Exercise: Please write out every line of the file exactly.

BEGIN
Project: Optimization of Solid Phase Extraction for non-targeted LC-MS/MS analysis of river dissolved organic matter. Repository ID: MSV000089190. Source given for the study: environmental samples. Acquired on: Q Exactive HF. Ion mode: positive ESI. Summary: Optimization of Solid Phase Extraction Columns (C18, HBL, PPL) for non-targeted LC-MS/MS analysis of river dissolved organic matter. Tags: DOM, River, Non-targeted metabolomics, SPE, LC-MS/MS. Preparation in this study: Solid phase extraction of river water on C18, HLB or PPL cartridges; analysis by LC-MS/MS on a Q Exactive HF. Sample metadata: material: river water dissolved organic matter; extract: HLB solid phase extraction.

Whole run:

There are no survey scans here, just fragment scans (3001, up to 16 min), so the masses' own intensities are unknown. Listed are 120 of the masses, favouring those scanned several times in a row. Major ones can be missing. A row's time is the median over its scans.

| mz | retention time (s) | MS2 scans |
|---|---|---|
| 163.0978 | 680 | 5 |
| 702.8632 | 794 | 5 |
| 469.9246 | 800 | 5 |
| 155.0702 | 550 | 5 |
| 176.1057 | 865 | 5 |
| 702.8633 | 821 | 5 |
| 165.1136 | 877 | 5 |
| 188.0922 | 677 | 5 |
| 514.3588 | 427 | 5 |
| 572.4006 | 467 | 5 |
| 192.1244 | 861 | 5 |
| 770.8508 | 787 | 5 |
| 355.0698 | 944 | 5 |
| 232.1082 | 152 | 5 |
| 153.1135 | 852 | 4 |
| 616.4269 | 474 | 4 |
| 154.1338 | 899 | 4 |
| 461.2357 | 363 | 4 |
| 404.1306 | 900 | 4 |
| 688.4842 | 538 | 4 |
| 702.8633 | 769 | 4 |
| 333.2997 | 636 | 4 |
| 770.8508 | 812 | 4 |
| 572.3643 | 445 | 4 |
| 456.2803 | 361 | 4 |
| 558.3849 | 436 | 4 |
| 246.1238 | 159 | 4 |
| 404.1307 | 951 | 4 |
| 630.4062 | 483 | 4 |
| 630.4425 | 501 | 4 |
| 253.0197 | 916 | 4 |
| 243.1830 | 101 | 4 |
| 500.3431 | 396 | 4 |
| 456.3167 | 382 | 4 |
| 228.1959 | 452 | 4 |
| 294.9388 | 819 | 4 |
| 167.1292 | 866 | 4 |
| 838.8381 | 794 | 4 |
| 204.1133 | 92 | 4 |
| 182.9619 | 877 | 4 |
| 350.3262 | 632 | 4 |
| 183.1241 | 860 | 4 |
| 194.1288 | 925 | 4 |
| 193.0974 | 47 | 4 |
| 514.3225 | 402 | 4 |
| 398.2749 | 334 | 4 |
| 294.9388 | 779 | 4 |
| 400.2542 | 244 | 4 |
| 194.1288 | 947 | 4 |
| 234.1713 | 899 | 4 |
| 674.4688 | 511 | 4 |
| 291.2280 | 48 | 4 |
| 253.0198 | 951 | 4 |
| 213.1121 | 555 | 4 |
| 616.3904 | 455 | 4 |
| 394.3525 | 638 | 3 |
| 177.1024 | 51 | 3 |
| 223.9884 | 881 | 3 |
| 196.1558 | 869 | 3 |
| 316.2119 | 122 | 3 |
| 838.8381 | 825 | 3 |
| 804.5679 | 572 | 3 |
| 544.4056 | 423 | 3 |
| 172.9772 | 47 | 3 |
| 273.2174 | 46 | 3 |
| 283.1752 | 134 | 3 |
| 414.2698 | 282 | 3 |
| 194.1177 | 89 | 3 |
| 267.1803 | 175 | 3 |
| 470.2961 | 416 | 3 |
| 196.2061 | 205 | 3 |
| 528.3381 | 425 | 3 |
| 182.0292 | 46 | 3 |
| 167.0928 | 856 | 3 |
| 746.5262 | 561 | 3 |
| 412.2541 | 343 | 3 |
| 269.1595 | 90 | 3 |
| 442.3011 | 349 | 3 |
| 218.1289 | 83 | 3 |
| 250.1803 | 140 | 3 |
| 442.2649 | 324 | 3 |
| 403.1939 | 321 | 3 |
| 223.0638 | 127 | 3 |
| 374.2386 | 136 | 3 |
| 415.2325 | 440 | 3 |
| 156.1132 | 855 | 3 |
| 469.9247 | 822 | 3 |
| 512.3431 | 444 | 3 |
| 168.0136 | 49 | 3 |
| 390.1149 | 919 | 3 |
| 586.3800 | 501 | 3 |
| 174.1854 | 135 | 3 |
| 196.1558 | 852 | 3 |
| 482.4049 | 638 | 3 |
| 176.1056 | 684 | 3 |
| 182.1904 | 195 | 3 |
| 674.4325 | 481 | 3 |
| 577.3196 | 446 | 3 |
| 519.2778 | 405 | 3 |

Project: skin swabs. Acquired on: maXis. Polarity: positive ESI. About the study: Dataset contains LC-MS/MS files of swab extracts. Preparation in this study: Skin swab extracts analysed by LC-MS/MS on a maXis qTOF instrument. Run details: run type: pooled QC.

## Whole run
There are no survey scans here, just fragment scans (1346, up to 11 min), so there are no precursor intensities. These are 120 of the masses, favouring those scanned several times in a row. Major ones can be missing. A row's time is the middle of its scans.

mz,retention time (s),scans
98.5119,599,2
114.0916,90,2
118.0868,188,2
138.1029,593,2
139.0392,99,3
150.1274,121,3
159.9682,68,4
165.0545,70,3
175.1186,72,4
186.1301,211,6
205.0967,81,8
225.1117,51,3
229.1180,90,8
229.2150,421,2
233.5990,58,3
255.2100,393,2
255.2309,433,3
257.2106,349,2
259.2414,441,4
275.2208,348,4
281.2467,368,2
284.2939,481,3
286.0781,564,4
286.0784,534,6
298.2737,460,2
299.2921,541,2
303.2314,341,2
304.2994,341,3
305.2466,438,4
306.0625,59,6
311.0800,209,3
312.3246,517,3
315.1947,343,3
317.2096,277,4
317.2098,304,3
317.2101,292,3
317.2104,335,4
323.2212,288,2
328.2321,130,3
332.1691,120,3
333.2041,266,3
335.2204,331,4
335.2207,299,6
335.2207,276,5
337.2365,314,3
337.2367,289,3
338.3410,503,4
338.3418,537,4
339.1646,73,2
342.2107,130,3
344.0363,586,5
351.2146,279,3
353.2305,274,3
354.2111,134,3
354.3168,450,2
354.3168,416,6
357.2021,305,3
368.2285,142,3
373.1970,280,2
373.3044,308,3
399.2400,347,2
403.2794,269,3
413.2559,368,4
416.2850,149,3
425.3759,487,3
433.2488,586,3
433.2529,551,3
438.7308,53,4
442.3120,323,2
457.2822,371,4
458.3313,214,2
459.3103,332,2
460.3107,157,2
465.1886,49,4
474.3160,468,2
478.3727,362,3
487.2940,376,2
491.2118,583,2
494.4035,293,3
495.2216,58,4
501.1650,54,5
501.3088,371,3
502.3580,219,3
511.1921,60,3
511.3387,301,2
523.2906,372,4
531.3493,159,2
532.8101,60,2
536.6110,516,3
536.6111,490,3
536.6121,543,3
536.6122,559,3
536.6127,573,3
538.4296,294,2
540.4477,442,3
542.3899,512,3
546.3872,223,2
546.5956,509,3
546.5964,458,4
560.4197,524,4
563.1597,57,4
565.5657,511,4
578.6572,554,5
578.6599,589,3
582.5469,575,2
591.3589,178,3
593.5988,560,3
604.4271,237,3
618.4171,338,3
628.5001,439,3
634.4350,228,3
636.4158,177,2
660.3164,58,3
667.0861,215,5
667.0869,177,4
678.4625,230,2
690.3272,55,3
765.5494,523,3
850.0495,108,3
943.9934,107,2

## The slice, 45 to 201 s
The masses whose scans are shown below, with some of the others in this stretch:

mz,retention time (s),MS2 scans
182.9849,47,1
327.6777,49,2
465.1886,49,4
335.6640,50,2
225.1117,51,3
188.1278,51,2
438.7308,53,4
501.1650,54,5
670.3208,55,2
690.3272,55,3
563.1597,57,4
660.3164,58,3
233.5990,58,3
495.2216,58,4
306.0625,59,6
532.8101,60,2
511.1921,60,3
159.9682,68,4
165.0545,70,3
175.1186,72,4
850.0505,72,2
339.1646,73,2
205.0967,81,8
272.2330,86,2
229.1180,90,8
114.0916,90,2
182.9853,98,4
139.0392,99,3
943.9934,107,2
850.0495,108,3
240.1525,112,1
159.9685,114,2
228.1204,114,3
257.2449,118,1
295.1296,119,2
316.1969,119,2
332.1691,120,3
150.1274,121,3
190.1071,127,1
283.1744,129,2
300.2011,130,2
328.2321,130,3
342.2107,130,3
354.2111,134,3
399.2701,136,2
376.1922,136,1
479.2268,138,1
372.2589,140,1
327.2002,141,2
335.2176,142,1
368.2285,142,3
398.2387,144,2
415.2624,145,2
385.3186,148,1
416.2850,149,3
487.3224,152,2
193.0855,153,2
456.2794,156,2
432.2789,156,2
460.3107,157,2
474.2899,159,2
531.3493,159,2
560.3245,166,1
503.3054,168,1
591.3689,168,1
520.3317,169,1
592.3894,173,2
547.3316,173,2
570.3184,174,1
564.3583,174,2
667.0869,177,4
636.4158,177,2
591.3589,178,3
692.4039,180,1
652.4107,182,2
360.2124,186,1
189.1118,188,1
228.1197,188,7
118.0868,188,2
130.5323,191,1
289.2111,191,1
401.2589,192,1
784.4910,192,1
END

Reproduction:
Project: Optimization of Solid Phase Extraction for non-targeted LC-MS/MS analysis of river dissolved organic matter. Repository ID: MSV000089190. Source given for the study: environmental samples. Acquired on: Q Exactive HF. Ion mode: positive ESI. Summary: Optimization of Solid Phase Extraction Columns (C18, HBL, PPL) for non-targeted LC-MS/MS analysis of river dissolved organic matter. Tags: DOM, River, Non-targeted metabolomics, SPE, LC-MS/MS. Preparation in this study: Solid phase extraction of river water on C18, HLB or PPL cartridges; analysis by LC-MS/MS on a Q Exactive HF. Sample metadata: material: river water dissolved organic matter; extract: HLB solid phase extraction.

Whole run:

There are no survey scans here, just fragment scans (3001, up to 16 min), so the masses' own intensities are unknown. Listed are 120 of the masses, favouring those scanned several times in a row. Major ones can be missing. A row's time is the median over its scans.

| mz | retention time (s) | MS2 scans |
|---|---|---|
| 163.0978 | 680 | 5 |
| 702.8632 | 794 | 5 |
| 469.9246 | 800 | 5 |
| 155.0702 | 550 | 5 |
| 176.1057 | 865 | 5 |
| 702.8633 | 821 | 5 |
| 165.1136 | 877 | 5 |
| 188.0922 | 677 | 5 |
| 514.3588 | 427 | 5 |
| 572.4006 | 467 | 5 |
| 192.1244 | 861 | 5 |
| 770.8508 | 787 | 5 |
| 355.0698 | 944 | 5 |
| 232.1082 | 152 | 5 |
| 153.1135 | 852 | 4 |
| 616.4269 | 474 | 4 |
| 154.1338 | 899 | 4 |
| 461.2357 | 363 | 4 |
| 404.1306 | 900 | 4 |
| 688.4842 | 538 | 4 |
| 702.8633 | 769 | 4 |
| 333.2997 | 636 | 4 |
| 770.8508 | 812 | 4 |
| 572.3643 | 445 | 4 |
| 456.2803 | 361 | 4 |
| 558.3849 | 436 | 4 |
| 246.1238 | 159 | 4 |
| 404.1307 | 951 | 4 |
| 630.4062 | 483 | 4 |
| 630.4425 | 501 | 4 |
| 253.0197 | 916 | 4 |
| 243.1830 | 101 | 4 |
| 500.3431 | 396 | 4 |
| 456.3167 | 382 | 4 |
| 228.1959 | 452 | 4 |
| 294.9388 | 819 | 4 |
| 167.1292 | 866 | 4 |
| 838.8381 | 794 | 4 |
| 204.1133 | 92 | 4 |
| 182.9619 | 877 | 4 |
| 350.3262 | 632 | 4 |
| 183.1241 | 860 | 4 |
| 194.1288 | 925 | 4 |
| 193.0974 | 47 | 4 |
| 514.3225 | 402 | 4 |
| 398.2749 | 334 | 4 |
| 294.9388 | 779 | 4 |
| 400.2542 | 244 | 4 |
| 194.1288 | 947 | 4 |
| 234.1713 | 899 | 4 |
| 674.4688 | 511 | 4 |
| 291.2280 | 48 | 4 |
| 253.0198 | 951 | 4 |
| 213.1121 | 555 | 4 |
| 616.3904 | 455 | 4 |
| 394.3525 | 638 | 3 |
| 177.1024 | 51 | 3 |
| 223.9884 | 881 | 3 |
| 196.1558 | 869 | 3 |
| 316.2119 | 122 | 3 |
| 838.8381 | 825 | 3 |
| 804.5679 | 572 | 3 |
| 544.4056 | 423 | 3 |
| 172.9772 | 47 | 3 |
| 273.2174 | 46 | 3 |
| 283.1752 | 134 | 3 |
| 414.2698 | 282 | 3 |
| 194.1177 | 89 | 3 |
| 267.1803 | 175 | 3 |
| 470.2961 | 416 | 3 |
| 196.2061 | 205 | 3 |
| 528.3381 | 425 | 3 |
| 182.0292 | 46 | 3 |
| 167.0928 | 856 | 3 |
| 746.5262 | 561 | 3 |
| 412.2541 | 343 | 3 |
| 269.1595 | 90 | 3 |
| 442.3011 | 349 | 3 |
| 218.1289 | 83 | 3 |
| 250.1803 | 140 | 3 |
| 442.2649 | 324 | 3 |
| 403.1939 | 321 | 3 |
| 223.0638 | 127 | 3 |
| 374.2386 | 136 | 3 |
| 415.2325 | 440 | 3 |
| 156.1132 | 855 | 3 |
| 469.9247 | 822 | 3 |
| 512.3431 | 444 | 3 |
| 168.0136 | 49 | 3 |
| 390.1149 | 919 | 3 |
| 586.3800 | 501 | 3 |
| 174.1854 | 135 | 3 |
| 196.1558 | 852 | 3 |
| 482.4049 | 638 | 3 |
| 176.1056 | 684 | 3 |
| 182.1904 | 195 | 3 |
| 674.4325 | 481 | 3 |
| 577.3196 | 446 | 3 |
| 519.2778 | 405 | 3 |

Project: skin swabs. Acquired on: maXis. Polarity: positive ESI. About the study: Dataset contains LC-MS/MS files of swab extracts. Preparation in this study: Skin swab extracts analysed by LC-MS/MS on a maXis qTOF instrument. Run details: run type: pooled QC.

## Whole run
There are no survey scans here, just fragment scans (1346, up to 11 min), so there are no precursor intensities. These are 120 of the masses, favouring those scanned several times in a row. Major ones can be missing. A row's time is the middle of its scans.

mz,retention time (s),scans
98.5119,599,2
114.0916,90,2
118.0868,188,2
138.1029,593,2
139.0392,99,3
150.1274,121,3
159.9682,68,4
165.0545,70,3
175.1186,72,4
186.1301,211,6
205.0967,81,8
225.1117,51,3
229.1180,90,8
229.2150,421,2
233.5990,58,3
255.2100,393,2
255.2309,433,3
257.2106,349,2
259.2414,441,4
275.2208,348,4
281.2467,368,2
284.2939,481,3
286.0781,564,4
286.0784,534,6
298.2737,460,2
299.2921,541,2
303.2314,341,2
304.2994,341,3
305.2466,438,4
306.0625,59,6
311.0800,209,3
312.3246,517,3
315.1947,343,3
317.2096,277,4
317.2098,304,3
317.2101,292,3
317.2104,335,4
323.2212,288,2
328.2321,130,3
332.1691,120,3
333.2041,266,3
335.2204,331,4
335.2207,299,6
335.2207,276,5
337.2365,314,3
337.2367,289,3
338.3410,503,4
338.3418,537,4
339.1646,73,2
342.2107,130,3
344.0363,586,5
351.2146,279,3
353.2305,274,3
354.2111,134,3
354.3168,450,2
354.3168,416,6
357.2021,305,3
368.2285,142,3
373.1970,280,2
373.3044,308,3
399.2400,347,2
403.2794,269,3
413.2559,368,4
416.2850,149,3
425.3759,487,3
433.2488,586,3
433.2529,551,3
438.7308,53,4
442.3120,323,2
457.2822,371,4
458.3313,214,2
459.3103,332,2
460.3107,157,2
465.1886,49,4
474.3160,468,2
478.3727,362,3
487.2940,376,2
491.2118,583,2
494.4035,293,3
495.2216,58,4
501.1650,54,5
501.3088,371,3
502.3580,219,3
511.1921,60,3
511.3387,301,2
523.2906,372,4
531.3493,159,2
532.8101,60,2
536.6110,516,3
536.6111,490,3
536.6121,543,3
536.6122,559,3
536.6127,573,3
538.4296,294,2
540.4477,442,3
542.3899,512,3
546.3872,223,2
546.5956,509,3
546.5964,458,4
560.4197,524,4
563.1597,57,4
565.5657,511,4
578.6572,554,5
578.6599,589,3
582.5469,575,2
591.3589,178,3
593.5988,560,3
604.4271,237,3
618.4171,338,3
628.5001,439,3
634.4350,228,3
636.4158,177,2
660.3164,58,3
667.0861,215,5
667.0869,177,4
678.4625,230,2
690.3272,55,3
765.5494,523,3
850.0495,108,3
943.9934,107,2

## The slice, 45 to 201 s
The masses whose scans are shown below, with some of the others in this stretch:

mz,retention time (s),MS2 scans
182.9849,47,1
327.6777,49,2
465.1886,49,4
335.6640,50,2
225.1117,51,3
188.1278,51,2
438.7308,53,4
501.1650,54,5
670.3208,55,2
690.3272,55,3
563.1597,57,4
660.3164,58,3
233.5990,58,3
495.2216,58,4
306.0625,59,6
532.8101,60,2
511.1921,60,3
159.9682,68,4
165.0545,70,3
175.1186,72,4
850.0505,72,2
339.1646,73,2
205.0967,81,8
272.2330,86,2
229.1180,90,8
114.0916,90,2
182.9853,98,4
139.0392,99,3
943.9934,107,2
850.0495,108,3
240.1525,112,1
159.9685,114,2
228.1204,114,3
257.2449,118,1
295.1296,119,2
316.1969,119,2
332.1691,120,3
150.1274,121,3
190.1071,127,1
283.1744,129,2
300.2011,130,2
328.2321,130,3
342.2107,130,3
354.2111,134,3
399.2701,136,2
376.1922,136,1
479.2268,138,1
372.2589,140,1
327.2002,141,2
335.2176,142,1
368.2285,142,3
398.2387,144,2
415.2624,145,2
385.3186,148,1
416.2850,149,3
487.3224,152,2
193.0855,153,2
456.2794,156,2
432.2789,156,2
460.3107,157,2
474.2899,159,2
531.3493,159,2
560.3245,166,1
503.3054,168,1
591.3689,168,1
520.3317,169,1
592.3894,173,2
547.3316,173,2
570.3184,174,1
564.3583,174,2
667.0869,177,4
636.4158,177,2
591.3589,178,3
692.4039,180,1
652.4107,182,2
360.2124,186,1
189.1118,188,1
228.1197,188,7
118.0868,188,2
130.5323,191,1
289.2111,191,1
401.2589,192,1
784.4910,192,1